Dodge Daytona

From Academic Kids

Dodge, an American automobile brand, has produced three separate vehicles with the name, Dodge Daytona. The name is taken from Daytona Beach, Florida, which was an early center for auto racing and still hosts the Daytona 500, one of NASCAR's premier events.

Contents

1960s

The 1969 Dodge Daytona was a very high-performance, limited-edition of the Dodge Charger. It was produced in the summer of 1969 for the sole purpose of winning NASCAR races. And win it did: it won its first race out, the innaugural Talladega 500 in the fall, and with Bobby Isaac behind the wheel, captured the 1970 Grand National championship, NASCAR's highest honor. Special body modifications included a 23-inch-tall stabilizer wing on the rear deck, a flush rear backlight (rear window area), a special sheetmetal "nosecone" that replaced the traditional upright front grille, specific front fenders and hood that were modeled after the upcoming 1970 Charger model, stainless steel "a" pillar covers and fender mounted tire clearance/brake cooling scoops. The Daytona was built on the 1969 Charger's R/T trim specifications, meaning that it carried a heavy-duty suspension and brake setup and was equipped with a 440 Magnum engine as standard. Of special note to collectors is the optional 426 HEMI engine, which only 70 of the 503 Daytonas carried. It had a corporate cousin in the Plymouth Superbird. Both are now rare and valuable collectibles, with 440 powered Daytonas reaching into six-figure territory and 426-engined cars passing the $300,000 mark.

1970s

The name was later used in the 70's for a sporty submodel of the Dodge Charger (luxury versions were badged Charger SE). Both versions shared the bodyshell of the Chrysler Cordoba.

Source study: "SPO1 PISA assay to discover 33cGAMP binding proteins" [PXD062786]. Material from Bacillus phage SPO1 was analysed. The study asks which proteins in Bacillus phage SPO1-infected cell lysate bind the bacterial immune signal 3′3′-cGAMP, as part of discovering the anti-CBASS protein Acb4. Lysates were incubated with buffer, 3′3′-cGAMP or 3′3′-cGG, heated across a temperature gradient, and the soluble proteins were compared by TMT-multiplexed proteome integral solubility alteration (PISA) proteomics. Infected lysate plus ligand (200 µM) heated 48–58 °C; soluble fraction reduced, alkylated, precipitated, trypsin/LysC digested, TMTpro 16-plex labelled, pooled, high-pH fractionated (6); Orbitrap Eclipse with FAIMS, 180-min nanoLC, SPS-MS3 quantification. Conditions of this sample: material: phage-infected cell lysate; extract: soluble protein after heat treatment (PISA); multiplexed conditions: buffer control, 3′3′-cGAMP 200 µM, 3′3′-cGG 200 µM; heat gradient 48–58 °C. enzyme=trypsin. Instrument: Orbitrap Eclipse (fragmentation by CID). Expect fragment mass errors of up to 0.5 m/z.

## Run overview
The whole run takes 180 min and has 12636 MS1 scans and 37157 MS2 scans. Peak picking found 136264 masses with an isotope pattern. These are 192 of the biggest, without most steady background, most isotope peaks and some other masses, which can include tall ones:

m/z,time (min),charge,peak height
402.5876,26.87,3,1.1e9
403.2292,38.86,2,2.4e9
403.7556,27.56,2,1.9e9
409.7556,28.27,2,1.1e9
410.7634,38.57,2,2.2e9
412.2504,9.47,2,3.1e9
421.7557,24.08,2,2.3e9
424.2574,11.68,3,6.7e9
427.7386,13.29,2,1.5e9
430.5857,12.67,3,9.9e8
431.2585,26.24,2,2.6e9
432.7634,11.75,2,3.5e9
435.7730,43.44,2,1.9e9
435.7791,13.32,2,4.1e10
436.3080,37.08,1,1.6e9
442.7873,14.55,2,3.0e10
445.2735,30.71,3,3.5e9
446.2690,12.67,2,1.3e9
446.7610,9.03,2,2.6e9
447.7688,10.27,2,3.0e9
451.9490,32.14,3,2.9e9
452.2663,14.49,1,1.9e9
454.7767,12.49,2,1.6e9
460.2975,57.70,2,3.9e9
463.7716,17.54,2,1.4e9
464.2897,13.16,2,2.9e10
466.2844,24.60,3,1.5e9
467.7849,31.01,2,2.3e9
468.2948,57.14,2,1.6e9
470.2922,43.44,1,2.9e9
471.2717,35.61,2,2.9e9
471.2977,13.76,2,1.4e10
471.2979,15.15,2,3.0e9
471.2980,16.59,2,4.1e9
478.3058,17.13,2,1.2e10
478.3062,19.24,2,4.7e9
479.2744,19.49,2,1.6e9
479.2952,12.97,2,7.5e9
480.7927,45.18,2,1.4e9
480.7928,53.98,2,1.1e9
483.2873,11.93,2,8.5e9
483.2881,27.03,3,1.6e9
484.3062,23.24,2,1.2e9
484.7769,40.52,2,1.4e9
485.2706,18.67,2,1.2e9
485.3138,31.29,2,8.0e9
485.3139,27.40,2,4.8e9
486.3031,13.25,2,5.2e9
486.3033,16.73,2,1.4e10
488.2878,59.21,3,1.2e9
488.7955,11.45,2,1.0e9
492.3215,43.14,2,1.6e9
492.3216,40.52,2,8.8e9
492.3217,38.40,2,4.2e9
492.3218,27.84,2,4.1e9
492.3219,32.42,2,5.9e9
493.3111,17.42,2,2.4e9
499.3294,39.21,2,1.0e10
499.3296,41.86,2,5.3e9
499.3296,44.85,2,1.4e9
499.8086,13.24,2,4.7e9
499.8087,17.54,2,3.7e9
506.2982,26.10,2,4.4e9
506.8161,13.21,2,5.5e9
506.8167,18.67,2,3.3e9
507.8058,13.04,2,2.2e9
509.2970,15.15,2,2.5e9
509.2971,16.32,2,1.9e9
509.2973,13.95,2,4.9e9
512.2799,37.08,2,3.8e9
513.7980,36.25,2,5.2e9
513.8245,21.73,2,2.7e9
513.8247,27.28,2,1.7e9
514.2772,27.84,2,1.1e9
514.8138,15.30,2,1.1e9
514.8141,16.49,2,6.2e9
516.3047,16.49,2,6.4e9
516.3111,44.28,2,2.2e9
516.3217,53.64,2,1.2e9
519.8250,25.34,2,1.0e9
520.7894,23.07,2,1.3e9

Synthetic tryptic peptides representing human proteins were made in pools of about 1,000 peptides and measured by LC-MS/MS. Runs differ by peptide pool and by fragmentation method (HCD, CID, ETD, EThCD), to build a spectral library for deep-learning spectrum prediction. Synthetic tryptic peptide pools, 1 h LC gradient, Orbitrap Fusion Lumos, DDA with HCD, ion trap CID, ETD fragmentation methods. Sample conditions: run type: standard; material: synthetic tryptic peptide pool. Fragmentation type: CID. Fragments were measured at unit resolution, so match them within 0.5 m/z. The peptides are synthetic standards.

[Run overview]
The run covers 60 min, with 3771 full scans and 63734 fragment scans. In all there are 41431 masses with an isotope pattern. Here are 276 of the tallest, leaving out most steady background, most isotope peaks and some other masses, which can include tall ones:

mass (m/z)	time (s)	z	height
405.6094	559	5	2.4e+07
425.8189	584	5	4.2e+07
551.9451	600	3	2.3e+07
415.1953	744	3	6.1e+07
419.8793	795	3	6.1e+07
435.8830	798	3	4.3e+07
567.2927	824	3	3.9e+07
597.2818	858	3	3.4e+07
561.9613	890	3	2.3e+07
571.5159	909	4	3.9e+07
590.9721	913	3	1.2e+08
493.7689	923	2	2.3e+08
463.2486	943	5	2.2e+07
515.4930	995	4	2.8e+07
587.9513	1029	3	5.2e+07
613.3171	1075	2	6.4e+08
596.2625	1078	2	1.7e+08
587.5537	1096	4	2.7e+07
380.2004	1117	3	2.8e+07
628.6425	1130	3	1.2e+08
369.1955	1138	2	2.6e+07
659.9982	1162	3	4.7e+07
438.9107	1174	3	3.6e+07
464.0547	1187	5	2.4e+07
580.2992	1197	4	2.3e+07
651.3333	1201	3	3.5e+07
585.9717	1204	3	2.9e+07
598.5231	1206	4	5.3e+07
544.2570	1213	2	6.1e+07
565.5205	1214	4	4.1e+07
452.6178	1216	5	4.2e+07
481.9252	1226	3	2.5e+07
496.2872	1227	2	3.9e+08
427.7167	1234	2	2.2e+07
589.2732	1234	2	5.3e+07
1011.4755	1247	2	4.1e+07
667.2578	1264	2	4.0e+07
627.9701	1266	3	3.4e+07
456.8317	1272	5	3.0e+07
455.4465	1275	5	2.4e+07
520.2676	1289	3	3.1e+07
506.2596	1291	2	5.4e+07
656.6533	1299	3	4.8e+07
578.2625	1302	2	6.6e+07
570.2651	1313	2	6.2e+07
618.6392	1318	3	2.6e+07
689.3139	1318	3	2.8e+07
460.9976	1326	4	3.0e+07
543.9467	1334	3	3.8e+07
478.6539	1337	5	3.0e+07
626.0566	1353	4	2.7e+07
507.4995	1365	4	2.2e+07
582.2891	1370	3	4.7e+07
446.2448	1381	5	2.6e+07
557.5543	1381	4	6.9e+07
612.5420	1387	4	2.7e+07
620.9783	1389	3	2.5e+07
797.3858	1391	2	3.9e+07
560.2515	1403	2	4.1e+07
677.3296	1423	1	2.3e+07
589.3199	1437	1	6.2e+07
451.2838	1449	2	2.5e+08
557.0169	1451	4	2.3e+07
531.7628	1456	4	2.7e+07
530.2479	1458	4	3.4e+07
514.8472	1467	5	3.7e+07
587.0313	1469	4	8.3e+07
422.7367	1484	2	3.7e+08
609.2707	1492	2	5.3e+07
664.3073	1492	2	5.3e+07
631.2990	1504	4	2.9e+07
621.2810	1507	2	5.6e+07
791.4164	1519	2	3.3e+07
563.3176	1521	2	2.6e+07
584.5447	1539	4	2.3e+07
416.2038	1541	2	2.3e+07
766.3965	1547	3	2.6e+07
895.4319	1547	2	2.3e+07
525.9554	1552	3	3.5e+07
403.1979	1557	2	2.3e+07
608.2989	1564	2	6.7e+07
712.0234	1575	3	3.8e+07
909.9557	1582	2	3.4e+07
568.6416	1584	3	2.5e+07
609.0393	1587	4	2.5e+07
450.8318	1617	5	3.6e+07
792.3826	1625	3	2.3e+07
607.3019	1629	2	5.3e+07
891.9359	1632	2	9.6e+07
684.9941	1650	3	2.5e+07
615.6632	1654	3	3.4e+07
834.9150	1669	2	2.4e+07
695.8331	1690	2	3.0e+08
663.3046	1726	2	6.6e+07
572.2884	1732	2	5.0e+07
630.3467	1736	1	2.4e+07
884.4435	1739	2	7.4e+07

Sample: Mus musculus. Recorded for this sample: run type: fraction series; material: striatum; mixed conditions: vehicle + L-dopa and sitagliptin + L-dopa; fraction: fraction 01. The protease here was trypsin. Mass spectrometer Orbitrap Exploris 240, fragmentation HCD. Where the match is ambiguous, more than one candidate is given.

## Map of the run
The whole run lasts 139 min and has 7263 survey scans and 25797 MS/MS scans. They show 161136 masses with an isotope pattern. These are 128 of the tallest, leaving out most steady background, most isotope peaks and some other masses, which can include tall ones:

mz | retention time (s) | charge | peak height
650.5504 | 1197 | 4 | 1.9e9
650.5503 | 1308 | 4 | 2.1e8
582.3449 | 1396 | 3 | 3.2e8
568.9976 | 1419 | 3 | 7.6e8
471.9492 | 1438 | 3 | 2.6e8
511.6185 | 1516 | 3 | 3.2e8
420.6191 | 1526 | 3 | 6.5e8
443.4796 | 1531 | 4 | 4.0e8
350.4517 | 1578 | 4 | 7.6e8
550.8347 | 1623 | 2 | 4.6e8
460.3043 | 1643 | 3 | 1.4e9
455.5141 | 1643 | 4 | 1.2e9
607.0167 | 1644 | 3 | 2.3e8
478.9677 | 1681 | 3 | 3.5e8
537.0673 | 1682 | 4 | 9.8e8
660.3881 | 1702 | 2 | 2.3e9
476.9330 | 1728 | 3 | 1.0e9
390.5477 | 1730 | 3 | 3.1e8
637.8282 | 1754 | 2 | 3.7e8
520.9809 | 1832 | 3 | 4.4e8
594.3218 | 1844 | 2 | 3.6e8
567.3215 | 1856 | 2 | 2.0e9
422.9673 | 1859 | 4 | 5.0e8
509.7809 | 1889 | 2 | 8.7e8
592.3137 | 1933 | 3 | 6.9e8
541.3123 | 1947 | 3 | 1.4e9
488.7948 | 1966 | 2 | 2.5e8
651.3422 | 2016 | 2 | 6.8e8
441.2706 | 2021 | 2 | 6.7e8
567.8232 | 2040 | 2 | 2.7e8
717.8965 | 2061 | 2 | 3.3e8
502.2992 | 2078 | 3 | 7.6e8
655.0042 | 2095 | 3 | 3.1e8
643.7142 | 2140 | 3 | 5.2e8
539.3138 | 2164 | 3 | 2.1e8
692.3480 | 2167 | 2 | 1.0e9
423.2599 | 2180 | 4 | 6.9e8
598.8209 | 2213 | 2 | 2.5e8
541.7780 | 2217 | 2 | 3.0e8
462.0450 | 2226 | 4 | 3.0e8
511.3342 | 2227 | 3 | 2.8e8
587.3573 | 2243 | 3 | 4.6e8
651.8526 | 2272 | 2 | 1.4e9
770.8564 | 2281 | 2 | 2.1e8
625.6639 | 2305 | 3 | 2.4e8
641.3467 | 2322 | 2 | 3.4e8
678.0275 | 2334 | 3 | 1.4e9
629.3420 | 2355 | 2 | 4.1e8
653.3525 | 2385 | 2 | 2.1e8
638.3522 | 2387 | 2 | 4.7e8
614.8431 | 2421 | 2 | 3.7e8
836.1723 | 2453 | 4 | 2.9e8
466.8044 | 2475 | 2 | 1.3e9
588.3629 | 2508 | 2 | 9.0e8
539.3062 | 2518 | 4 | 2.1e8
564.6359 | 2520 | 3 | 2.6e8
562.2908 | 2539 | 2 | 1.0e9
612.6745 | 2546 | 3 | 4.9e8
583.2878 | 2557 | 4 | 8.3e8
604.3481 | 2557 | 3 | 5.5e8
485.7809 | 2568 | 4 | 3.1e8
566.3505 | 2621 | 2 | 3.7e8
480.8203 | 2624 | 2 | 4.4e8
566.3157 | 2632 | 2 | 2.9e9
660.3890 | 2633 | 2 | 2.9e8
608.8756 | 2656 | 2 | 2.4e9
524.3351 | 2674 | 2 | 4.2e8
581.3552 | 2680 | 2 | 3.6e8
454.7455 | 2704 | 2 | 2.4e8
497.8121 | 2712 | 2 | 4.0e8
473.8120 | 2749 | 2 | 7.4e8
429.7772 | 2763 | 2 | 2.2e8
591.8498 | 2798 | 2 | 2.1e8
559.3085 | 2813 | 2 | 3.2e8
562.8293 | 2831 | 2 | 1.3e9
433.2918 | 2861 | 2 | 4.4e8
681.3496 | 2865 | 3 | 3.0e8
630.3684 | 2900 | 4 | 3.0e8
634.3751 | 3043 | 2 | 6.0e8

1983

In 1983, Dodge issued another Daytona model, a front wheel drive coupe based on the Chrysler K platform, along with a twin, the Chrysler Laser. The series was referred to as the G-Body because they use Chrysler's AG platform. This Daytona used the 2.2 liter Chrysler K engine in normally-aspirated (93hp) or turbocharged (142hp) form. The 96hp 2.5 liter K engine was added for 1986.

The Daytona Turbo was on Car and Driver magazine's Ten Best list for 1984.

1987

In 1987, the Daytona was restyled externally, and featured pop-up headlights. New in 1987 was a Shelby Z trim level with an available Turbo II (175 hp) intercooled version of the 2.2 liter Chrysler K engine, as well as a heavy-duty A-555 transaxle manufactured by Getrag. The Shelby Z also featured numerous suspension upgrades, including larger diameter front and rear sway bars and rear disc brakes. A more luxury-oriented Pacifica trim line was also added, and the Chrysler Laser was dropped. In 1990, a 3.0 liter SOHC V6 from Mitsubishi was made available. 1991 saw the addition of an IROC model with the turbo 2.5 engine, and the 2.2 liter engine was dropped.

Note that, although there were Shelby options on Daytonas of this generation, there was no "Shelby Daytona". This is fortunate, since Shelby had created another vehicle of the same name in the 1960s.

1992

This restyling replaced the pop-up headlights with rounded ones, along with a new grille and tail. The IROC got the 3.0 liter Mitsubishi V6 as its standard engine, and a new IROC R/T version got a 224hp Turbo III version of the 2.5 liter Chrysler K engine. Production of the later Daytona model ended on March 17, 1993 at the Sterling Heights, Michigan assembly plant, and the new Dodge Avenger replaced it in the Dodge lineup.

See also

The other "aero cars" of 1967-71 NASCAR:

External links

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